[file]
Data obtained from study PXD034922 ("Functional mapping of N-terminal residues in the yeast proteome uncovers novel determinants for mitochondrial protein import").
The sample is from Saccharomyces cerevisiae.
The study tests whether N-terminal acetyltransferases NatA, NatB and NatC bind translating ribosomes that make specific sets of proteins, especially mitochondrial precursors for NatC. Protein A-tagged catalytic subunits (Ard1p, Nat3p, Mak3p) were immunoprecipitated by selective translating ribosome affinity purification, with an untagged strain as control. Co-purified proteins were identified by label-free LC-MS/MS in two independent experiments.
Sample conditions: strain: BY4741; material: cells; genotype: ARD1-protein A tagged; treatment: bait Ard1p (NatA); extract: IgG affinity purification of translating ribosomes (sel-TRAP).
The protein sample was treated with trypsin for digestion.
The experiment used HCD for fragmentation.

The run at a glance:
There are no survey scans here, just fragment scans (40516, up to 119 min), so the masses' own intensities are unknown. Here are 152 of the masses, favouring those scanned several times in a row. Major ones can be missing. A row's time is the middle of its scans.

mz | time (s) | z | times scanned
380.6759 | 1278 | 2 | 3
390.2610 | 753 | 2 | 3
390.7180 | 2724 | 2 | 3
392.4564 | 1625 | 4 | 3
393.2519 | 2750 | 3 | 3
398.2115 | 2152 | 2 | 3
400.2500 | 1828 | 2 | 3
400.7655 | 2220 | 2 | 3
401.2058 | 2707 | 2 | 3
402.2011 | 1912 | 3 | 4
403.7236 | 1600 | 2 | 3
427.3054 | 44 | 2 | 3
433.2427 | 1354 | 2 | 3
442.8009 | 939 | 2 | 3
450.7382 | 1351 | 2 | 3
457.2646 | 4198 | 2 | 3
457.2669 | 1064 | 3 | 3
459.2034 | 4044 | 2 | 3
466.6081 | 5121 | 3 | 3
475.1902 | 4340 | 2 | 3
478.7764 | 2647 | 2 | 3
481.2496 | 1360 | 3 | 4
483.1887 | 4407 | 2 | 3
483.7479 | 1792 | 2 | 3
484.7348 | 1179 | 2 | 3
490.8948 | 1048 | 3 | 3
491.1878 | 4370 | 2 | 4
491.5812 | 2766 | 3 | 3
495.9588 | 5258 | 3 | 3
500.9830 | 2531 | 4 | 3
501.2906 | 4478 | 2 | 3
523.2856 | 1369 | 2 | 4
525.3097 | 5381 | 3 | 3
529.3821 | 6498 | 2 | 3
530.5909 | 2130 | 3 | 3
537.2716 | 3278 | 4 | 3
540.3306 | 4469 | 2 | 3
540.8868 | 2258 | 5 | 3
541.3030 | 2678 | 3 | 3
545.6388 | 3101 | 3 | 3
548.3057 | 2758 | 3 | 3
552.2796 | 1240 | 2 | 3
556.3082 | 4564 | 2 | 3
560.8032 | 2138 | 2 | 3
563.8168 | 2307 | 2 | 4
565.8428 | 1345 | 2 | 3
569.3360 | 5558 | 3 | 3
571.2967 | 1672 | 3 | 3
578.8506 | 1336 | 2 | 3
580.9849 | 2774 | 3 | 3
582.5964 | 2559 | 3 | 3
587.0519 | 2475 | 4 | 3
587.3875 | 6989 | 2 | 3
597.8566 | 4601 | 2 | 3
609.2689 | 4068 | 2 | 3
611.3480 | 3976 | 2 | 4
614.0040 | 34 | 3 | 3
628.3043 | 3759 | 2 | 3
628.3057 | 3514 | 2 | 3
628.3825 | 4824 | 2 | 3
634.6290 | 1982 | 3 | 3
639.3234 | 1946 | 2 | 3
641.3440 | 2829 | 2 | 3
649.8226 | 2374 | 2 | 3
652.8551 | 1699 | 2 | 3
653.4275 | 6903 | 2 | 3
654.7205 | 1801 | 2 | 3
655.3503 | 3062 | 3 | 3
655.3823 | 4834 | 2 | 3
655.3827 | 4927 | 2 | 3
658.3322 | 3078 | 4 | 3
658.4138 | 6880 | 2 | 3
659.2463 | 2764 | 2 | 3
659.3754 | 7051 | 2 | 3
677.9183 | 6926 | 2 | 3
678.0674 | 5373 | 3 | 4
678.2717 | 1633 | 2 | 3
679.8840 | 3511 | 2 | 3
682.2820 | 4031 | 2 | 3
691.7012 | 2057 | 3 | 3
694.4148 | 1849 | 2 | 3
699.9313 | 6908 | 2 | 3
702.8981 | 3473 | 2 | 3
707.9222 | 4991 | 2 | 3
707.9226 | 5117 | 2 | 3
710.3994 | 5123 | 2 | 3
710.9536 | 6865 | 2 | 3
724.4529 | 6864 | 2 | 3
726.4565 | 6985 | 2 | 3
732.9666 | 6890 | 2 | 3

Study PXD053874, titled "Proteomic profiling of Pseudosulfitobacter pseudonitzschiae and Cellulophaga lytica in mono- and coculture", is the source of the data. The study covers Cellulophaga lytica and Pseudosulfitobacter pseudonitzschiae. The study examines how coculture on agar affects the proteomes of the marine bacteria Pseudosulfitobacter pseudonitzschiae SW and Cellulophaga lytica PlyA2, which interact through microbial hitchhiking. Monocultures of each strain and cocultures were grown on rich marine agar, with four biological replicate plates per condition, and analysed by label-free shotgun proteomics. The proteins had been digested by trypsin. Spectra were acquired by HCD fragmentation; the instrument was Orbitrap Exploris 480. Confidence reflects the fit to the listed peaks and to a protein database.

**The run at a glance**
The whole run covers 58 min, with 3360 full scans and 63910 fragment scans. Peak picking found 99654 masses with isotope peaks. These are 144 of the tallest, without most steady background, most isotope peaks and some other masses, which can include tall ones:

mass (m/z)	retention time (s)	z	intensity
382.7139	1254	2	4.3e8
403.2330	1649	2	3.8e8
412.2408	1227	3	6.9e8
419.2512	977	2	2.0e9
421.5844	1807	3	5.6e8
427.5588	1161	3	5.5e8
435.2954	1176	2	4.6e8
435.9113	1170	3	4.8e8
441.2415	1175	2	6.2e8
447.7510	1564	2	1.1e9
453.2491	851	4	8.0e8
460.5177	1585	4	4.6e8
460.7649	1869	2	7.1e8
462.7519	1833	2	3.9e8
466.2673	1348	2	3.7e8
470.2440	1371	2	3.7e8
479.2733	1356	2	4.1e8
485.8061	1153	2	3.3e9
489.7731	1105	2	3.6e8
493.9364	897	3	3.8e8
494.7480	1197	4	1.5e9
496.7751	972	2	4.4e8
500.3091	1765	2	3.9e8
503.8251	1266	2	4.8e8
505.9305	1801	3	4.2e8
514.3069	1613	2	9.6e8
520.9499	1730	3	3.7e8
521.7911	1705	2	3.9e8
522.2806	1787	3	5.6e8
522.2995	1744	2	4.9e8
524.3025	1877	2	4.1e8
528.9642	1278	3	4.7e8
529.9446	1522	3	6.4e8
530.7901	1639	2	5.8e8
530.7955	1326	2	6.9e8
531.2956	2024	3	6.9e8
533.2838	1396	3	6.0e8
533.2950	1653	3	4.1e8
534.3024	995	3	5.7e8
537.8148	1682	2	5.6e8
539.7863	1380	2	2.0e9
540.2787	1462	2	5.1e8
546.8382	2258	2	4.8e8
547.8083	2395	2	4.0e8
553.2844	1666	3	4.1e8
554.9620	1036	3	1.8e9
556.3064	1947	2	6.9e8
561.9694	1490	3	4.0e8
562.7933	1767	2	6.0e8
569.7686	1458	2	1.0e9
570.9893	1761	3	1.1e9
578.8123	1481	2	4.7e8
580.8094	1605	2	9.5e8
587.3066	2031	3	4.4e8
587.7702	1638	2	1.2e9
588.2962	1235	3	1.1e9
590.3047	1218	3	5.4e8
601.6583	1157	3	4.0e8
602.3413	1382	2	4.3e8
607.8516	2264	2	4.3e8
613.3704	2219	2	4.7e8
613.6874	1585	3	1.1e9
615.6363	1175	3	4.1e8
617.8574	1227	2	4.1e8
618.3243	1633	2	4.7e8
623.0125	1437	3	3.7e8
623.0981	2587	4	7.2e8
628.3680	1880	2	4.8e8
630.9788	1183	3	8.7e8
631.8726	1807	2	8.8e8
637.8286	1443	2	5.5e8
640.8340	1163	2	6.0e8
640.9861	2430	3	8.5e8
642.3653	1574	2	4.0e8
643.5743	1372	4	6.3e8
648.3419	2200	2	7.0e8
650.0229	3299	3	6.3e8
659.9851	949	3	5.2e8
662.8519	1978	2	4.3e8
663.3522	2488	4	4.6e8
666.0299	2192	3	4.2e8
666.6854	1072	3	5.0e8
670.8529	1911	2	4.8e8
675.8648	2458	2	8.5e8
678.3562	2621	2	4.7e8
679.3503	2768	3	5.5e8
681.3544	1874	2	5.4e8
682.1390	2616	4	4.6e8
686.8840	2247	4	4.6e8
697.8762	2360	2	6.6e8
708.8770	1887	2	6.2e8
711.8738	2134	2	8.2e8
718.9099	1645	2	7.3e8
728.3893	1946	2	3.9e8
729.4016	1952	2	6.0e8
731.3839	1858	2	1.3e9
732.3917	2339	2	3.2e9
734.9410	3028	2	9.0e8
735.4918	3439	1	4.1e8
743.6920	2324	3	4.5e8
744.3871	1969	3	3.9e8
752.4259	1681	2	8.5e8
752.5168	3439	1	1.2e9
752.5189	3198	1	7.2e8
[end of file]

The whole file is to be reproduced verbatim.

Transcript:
Data obtained from study PXD034922 ("Functional mapping of N-terminal residues in the yeast proteome uncovers novel determinants for mitochondrial protein import").
The sample is from Saccharomyces cerevisiae.
The study tests whether N-terminal acetyltransferases NatA, NatB and NatC bind translating ribosomes that make specific sets of proteins, especially mitochondrial precursors for NatC. Protein A-tagged catalytic subunits (Ard1p, Nat3p, Mak3p) were immunoprecipitated by selective translating ribosome affinity purification, with an untagged strain as control. Co-purified proteins were identified by label-free LC-MS/MS in two independent experiments.
Sample conditions: strain: BY4741; material: cells; genotype: ARD1-protein A tagged; treatment: bait Ard1p (NatA); extract: IgG affinity purification of translating ribosomes (sel-TRAP).
The protein sample was treated with trypsin for digestion.
The experiment used HCD for fragmentation.

The run at a glance:
There are no survey scans here, just fragment scans (40516, up to 119 min), so the masses' own intensities are unknown. Here are 152 of the masses, favouring those scanned several times in a row. Major ones can be missing. A row's time is the middle of its scans.

mz | time (s) | z | times scanned
380.6759 | 1278 | 2 | 3
390.2610 | 753 | 2 | 3
390.7180 | 2724 | 2 | 3
392.4564 | 1625 | 4 | 3
393.2519 | 2750 | 3 | 3
398.2115 | 2152 | 2 | 3
400.2500 | 1828 | 2 | 3
400.7655 | 2220 | 2 | 3
401.2058 | 2707 | 2 | 3
402.2011 | 1912 | 3 | 4
403.7236 | 1600 | 2 | 3
427.3054 | 44 | 2 | 3
433.2427 | 1354 | 2 | 3
442.8009 | 939 | 2 | 3
450.7382 | 1351 | 2 | 3
457.2646 | 4198 | 2 | 3
457.2669 | 1064 | 3 | 3
459.2034 | 4044 | 2 | 3
466.6081 | 5121 | 3 | 3
475.1902 | 4340 | 2 | 3
478.7764 | 2647 | 2 | 3
481.2496 | 1360 | 3 | 4
483.1887 | 4407 | 2 | 3
483.7479 | 1792 | 2 | 3
484.7348 | 1179 | 2 | 3
490.8948 | 1048 | 3 | 3
491.1878 | 4370 | 2 | 4
491.5812 | 2766 | 3 | 3
495.9588 | 5258 | 3 | 3
500.9830 | 2531 | 4 | 3
501.2906 | 4478 | 2 | 3
523.2856 | 1369 | 2 | 4
525.3097 | 5381 | 3 | 3
529.3821 | 6498 | 2 | 3
530.5909 | 2130 | 3 | 3
537.2716 | 3278 | 4 | 3
540.3306 | 4469 | 2 | 3
540.8868 | 2258 | 5 | 3
541.3030 | 2678 | 3 | 3
545.6388 | 3101 | 3 | 3
548.3057 | 2758 | 3 | 3
552.2796 | 1240 | 2 | 3
556.3082 | 4564 | 2 | 3
560.8032 | 2138 | 2 | 3
563.8168 | 2307 | 2 | 4
565.8428 | 1345 | 2 | 3
569.3360 | 5558 | 3 | 3
571.2967 | 1672 | 3 | 3
578.8506 | 1336 | 2 | 3
580.9849 | 2774 | 3 | 3
582.5964 | 2559 | 3 | 3
587.0519 | 2475 | 4 | 3
587.3875 | 6989 | 2 | 3
597.8566 | 4601 | 2 | 3
609.2689 | 4068 | 2 | 3
611.3480 | 3976 | 2 | 4
614.0040 | 34 | 3 | 3
628.3043 | 3759 | 2 | 3
628.3057 | 3514 | 2 | 3
628.3825 | 4824 | 2 | 3
634.6290 | 1982 | 3 | 3
639.3234 | 1946 | 2 | 3
641.3440 | 2829 | 2 | 3
649.8226 | 2374 | 2 | 3
652.8551 | 1699 | 2 | 3
653.4275 | 6903 | 2 | 3
654.7205 | 1801 | 2 | 3
655.3503 | 3062 | 3 | 3
655.3823 | 4834 | 2 | 3
655.3827 | 4927 | 2 | 3
658.3322 | 3078 | 4 | 3
658.4138 | 6880 | 2 | 3
659.2463 | 2764 | 2 | 3
659.3754 | 7051 | 2 | 3
677.9183 | 6926 | 2 | 3
678.0674 | 5373 | 3 | 4
678.2717 | 1633 | 2 | 3
679.8840 | 3511 | 2 | 3
682.2820 | 4031 | 2 | 3
691.7012 | 2057 | 3 | 3
694.4148 | 1849 | 2 | 3
699.9313 | 6908 | 2 | 3
702.8981 | 3473 | 2 | 3
707.9222 | 4991 | 2 | 3
707.9226 | 5117 | 2 | 3
710.3994 | 5123 | 2 | 3
710.9536 | 6865 | 2 | 3
724.4529 | 6864 | 2 | 3
726.4565 | 6985 | 2 | 3
732.9666 | 6890 | 2 | 3

Study PXD053874, titled "Proteomic profiling of Pseudosulfitobacter pseudonitzschiae and Cellulophaga lytica in mono- and coculture", is the source of the data. The study covers Cellulophaga lytica and Pseudosulfitobacter pseudonitzschiae. The study examines how coculture on agar affects the proteomes of the marine bacteria Pseudosulfitobacter pseudonitzschiae SW and Cellulophaga lytica PlyA2, which interact through microbial hitchhiking. Monocultures of each strain and cocultures were grown on rich marine agar, with four biological replicate plates per condition, and analysed by label-free shotgun proteomics. The proteins had been digested by trypsin. Spectra were acquired by HCD fragmentation; the instrument was Orbitrap Exploris 480. Confidence reflects the fit to the listed peaks and to a protein database.

**The run at a glance**
The whole run covers 58 min, with 3360 full scans and 63910 fragment scans. Peak picking found 99654 masses with isotope peaks. These are 144 of the tallest, without most steady background, most isotope peaks and some other masses, which can include tall ones:

mass (m/z)	retention time (s)	z	intensity
382.7139	1254	2	4.3e8
403.2330	1649	2	3.8e8
412.2408	1227	3	6.9e8
419.2512	977	2	2.0e9
421.5844	1807	3	5.6e8
427.5588	1161	3	5.5e8
435.2954	1176	2	4.6e8
435.9113	1170	3	4.8e8
441.2415	1175	2	6.2e8
447.7510	1564	2	1.1e9
453.2491	851	4	8.0e8
460.5177	1585	4	4.6e8
460.7649	1869	2	7.1e8
462.7519	1833	2	3.9e8
466.2673	1348	2	3.7e8
470.2440	1371	2	3.7e8
479.2733	1356	2	4.1e8
485.8061	1153	2	3.3e9
489.7731	1105	2	3.6e8
493.9364	897	3	3.8e8
494.7480	1197	4	1.5e9
496.7751	972	2	4.4e8
500.3091	1765	2	3.9e8
503.8251	1266	2	4.8e8
505.9305	1801	3	4.2e8
514.3069	1613	2	9.6e8
520.9499	1730	3	3.7e8
521.7911	1705	2	3.9e8
522.2806	1787	3	5.6e8
522.2995	1744	2	4.9e8
524.3025	1877	2	4.1e8
528.9642	1278	3	4.7e8
529.9446	1522	3	6.4e8
530.7901	1639	2	5.8e8
530.7955	1326	2	6.9e8
531.2956	2024	3	6.9e8
533.2838	1396	3	6.0e8
533.2950	1653	3	4.1e8
534.3024	995	3	5.7e8
537.8148	1682	2	5.6e8
539.7863	1380	2	2.0e9
540.2787	1462	2	5.1e8
546.8382	2258	2	4.8e8
547.8083	2395	2	4.0e8
553.2844	1666	3	4.1e8
554.9620	1036	3	1.8e9
556.3064	1947	2	6.9e8
561.9694	1490	3	4.0e8
562.7933	1767	2	6.0e8
569.7686	1458	2	1.0e9
570.9893	1761	3	1.1e9
578.8123	1481	2	4.7e8
580.8094	1605	2	9.5e8
587.3066	2031	3	4.4e8
587.7702	1638	2	1.2e9
588.2962	1235	3	1.1e9
590.3047	1218	3	5.4e8
601.6583	1157	3	4.0e8
602.3413	1382	2	4.3e8
607.8516	2264	2	4.3e8
613.3704	2219	2	4.7e8
613.6874	1585	3	1.1e9
615.6363	1175	3	4.1e8
617.8574	1227	2	4.1e8
618.3243	1633	2	4.7e8
623.0125	1437	3	3.7e8
623.0981	2587	4	7.2e8
628.3680	1880	2	4.8e8
630.9788	1183	3	8.7e8
631.8726	1807	2	8.8e8
637.8286	1443	2	5.5e8
640.8340	1163	2	6.0e8
640.9861	2430	3	8.5e8
642.3653	1574	2	4.0e8
643.5743	1372	4	6.3e8
648.3419	2200	2	7.0e8
650.0229	3299	3	6.3e8
659.9851	949	3	5.2e8
662.8519	1978	2	4.3e8
663.3522	2488	4	4.6e8
666.0299	2192	3	4.2e8
666.6854	1072	3	5.0e8
670.8529	1911	2	4.8e8
675.8648	2458	2	8.5e8
678.3562	2621	2	4.7e8
679.3503	2768	3	5.5e8
681.3544	1874	2	5.4e8
682.1390	2616	4	4.6e8
686.8840	2247	4	4.6e8
697.8762	2360	2	6.6e8
708.8770	1887	2	6.2e8
711.8738	2134	2	8.2e8
718.9099	1645	2	7.3e8
728.3893	1946	2	3.9e8
729.4016	1952	2	6.0e8
731.3839	1858	2	1.3e9
732.3917	2339	2	3.2e9
734.9410	3028	2	9.0e8
735.4918	3439	1	4.1e8
743.6920	2324	3	4.5e8
744.3871	1969	3	3.9e8
752.4259	1681	2	8.5e8
752.5168	3439	1	1.2e9
752.5189	3198	1	7.2e8